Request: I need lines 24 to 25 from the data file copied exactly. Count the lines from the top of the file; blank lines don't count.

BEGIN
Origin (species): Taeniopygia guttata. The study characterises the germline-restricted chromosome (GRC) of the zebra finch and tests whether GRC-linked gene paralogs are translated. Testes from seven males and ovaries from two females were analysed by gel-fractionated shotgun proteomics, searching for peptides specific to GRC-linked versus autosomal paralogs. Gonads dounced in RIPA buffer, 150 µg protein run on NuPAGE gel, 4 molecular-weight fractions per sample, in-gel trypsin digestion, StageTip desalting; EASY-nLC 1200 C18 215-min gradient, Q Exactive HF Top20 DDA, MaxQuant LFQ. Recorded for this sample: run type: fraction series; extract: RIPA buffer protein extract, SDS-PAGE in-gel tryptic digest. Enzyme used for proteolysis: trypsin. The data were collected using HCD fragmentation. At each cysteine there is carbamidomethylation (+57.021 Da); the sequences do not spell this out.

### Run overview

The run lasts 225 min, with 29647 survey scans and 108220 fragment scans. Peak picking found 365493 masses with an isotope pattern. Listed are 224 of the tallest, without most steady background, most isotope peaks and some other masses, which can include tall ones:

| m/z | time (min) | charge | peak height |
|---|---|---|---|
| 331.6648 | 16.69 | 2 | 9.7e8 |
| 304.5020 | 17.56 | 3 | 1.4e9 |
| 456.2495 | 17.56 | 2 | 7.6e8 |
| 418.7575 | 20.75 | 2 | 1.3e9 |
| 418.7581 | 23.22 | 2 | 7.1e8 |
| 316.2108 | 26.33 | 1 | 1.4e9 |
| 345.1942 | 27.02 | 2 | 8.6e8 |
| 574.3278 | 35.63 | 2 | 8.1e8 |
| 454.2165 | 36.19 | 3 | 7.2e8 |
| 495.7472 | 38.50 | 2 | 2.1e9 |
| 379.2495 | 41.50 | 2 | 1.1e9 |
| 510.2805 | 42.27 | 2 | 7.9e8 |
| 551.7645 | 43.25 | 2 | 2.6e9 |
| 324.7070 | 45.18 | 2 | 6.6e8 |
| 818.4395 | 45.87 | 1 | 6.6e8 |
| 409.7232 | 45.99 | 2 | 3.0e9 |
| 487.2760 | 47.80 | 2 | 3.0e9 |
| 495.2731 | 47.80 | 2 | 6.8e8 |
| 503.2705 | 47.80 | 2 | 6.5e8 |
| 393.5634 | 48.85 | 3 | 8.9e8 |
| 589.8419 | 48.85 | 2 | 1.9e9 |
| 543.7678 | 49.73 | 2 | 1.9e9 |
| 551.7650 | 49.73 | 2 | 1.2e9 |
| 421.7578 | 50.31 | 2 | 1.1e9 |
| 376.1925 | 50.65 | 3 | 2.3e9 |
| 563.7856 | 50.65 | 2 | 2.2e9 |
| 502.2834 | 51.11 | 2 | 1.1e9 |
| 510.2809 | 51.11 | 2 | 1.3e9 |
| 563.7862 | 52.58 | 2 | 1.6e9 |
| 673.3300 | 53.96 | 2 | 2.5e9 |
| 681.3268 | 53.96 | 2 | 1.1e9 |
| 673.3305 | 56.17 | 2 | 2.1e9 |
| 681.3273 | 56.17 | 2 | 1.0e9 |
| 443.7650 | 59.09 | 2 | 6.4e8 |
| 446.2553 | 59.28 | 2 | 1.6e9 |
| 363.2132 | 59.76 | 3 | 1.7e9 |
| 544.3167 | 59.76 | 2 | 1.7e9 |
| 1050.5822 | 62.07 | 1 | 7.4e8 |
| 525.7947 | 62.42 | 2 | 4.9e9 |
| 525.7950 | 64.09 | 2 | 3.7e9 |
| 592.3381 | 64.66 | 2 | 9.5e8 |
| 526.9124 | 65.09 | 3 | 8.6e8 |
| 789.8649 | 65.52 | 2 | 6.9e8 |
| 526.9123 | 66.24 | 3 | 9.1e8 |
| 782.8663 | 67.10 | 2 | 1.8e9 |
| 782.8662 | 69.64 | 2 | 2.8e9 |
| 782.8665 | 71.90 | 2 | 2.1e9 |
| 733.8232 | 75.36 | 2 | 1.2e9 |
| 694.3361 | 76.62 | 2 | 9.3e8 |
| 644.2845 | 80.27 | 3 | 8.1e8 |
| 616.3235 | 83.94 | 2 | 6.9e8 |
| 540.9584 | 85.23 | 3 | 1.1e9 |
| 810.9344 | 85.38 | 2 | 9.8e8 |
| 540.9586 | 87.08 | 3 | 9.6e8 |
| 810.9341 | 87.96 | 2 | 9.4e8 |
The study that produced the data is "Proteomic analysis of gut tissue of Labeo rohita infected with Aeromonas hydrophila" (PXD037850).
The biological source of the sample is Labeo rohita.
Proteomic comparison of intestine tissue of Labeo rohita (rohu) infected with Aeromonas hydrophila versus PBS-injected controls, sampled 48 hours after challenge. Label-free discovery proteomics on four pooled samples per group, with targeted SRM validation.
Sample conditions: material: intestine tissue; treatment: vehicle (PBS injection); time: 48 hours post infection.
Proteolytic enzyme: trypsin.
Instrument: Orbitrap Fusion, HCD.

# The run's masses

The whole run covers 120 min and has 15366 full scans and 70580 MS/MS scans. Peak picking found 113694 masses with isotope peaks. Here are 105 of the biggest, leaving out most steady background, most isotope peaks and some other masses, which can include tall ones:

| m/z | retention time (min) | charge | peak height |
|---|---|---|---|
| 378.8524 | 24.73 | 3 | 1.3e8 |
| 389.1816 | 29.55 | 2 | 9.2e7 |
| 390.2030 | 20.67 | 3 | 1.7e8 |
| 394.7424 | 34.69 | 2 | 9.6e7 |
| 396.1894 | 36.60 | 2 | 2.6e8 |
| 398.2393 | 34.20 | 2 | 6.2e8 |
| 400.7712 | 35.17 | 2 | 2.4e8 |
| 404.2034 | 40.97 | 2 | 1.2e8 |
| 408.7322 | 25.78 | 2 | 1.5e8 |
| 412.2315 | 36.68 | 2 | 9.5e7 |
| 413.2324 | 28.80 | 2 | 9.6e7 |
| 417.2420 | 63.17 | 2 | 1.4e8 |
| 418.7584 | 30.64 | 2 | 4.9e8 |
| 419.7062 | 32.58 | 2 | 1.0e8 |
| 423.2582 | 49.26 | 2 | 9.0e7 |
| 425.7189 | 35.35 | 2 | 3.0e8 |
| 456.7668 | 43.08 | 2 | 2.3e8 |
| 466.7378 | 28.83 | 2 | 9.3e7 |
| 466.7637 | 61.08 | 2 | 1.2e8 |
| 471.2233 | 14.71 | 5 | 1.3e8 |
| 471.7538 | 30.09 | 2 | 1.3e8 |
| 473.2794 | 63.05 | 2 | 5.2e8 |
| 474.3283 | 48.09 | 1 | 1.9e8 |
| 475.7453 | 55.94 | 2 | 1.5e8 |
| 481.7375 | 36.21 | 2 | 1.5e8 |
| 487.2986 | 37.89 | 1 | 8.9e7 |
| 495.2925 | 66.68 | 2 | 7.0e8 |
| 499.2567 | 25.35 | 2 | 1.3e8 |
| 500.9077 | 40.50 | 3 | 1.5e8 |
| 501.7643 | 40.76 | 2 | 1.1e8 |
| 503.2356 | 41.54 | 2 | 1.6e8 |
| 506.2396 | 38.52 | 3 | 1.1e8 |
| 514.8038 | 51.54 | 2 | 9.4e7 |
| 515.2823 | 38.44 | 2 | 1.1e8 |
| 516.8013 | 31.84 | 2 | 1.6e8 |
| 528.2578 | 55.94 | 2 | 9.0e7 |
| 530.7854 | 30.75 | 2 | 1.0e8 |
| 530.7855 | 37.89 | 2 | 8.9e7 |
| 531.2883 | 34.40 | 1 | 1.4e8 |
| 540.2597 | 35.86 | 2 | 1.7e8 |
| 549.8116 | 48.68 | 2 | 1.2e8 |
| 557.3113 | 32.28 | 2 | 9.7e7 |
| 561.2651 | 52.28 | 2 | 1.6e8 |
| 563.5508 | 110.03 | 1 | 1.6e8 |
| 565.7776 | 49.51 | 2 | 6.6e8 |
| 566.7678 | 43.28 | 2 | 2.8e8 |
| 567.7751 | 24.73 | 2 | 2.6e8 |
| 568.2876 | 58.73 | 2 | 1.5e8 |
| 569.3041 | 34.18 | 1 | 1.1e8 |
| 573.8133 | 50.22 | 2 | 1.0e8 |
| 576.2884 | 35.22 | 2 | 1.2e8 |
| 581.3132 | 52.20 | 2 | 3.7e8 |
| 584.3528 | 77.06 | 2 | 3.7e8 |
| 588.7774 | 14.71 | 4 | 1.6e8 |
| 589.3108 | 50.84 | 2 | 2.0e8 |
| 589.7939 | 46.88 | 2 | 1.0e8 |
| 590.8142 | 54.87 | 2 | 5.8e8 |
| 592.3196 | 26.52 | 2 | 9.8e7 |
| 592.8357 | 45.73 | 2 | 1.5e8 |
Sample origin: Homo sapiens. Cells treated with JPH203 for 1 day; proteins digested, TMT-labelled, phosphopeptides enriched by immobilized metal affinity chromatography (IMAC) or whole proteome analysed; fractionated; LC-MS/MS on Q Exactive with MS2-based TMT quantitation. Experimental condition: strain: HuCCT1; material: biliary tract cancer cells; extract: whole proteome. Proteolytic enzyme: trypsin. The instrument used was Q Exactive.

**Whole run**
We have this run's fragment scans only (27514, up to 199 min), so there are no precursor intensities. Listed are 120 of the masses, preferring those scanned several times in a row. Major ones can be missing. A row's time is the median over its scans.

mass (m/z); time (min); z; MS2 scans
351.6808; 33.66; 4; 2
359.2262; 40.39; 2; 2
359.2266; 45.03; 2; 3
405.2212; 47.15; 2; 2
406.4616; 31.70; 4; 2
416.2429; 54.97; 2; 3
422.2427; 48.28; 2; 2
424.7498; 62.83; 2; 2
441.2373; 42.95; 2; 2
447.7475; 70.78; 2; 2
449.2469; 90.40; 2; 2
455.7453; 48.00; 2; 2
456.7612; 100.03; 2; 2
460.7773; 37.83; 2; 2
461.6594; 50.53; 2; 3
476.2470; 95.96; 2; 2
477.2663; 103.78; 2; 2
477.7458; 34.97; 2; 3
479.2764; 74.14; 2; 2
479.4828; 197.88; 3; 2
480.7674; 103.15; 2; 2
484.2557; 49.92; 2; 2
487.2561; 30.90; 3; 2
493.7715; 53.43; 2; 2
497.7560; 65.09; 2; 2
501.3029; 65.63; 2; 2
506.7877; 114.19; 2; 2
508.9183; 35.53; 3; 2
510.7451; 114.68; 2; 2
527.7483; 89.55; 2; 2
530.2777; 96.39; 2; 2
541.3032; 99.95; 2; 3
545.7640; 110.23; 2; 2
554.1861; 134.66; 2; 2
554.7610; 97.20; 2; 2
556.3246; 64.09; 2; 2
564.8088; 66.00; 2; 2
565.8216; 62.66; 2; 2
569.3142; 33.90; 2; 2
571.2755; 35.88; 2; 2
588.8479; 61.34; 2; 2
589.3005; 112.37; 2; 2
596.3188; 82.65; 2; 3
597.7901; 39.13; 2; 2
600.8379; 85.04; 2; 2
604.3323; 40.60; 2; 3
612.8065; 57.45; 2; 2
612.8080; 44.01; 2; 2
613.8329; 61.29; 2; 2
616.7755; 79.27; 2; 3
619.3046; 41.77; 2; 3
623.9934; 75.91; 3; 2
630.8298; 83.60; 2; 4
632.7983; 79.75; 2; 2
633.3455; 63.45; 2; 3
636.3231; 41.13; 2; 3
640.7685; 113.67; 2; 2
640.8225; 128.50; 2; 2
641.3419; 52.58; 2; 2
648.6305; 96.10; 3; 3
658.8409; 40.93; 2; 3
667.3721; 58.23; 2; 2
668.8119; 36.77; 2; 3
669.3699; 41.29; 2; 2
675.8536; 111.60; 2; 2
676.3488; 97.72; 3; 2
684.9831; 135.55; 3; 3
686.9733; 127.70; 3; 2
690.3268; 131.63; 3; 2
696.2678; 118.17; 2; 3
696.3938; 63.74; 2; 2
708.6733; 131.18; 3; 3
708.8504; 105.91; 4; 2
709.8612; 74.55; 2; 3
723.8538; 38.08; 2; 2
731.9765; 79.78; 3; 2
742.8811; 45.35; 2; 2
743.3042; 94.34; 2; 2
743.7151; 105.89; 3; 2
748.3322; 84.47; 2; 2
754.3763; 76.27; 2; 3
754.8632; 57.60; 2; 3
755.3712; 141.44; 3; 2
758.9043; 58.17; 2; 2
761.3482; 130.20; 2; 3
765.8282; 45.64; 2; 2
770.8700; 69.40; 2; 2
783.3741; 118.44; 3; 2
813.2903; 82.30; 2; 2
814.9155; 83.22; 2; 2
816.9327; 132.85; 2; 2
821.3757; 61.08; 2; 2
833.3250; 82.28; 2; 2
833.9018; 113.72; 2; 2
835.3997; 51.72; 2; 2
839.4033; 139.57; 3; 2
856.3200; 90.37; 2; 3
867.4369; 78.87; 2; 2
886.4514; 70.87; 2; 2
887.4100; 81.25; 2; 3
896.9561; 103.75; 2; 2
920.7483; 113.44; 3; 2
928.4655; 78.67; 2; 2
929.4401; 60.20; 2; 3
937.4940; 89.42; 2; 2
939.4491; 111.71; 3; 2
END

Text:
| 503.2705 | 47.80 | 2 | 6.5e8 |
| 393.5634 | 48.85 | 3 | 8.9e8 |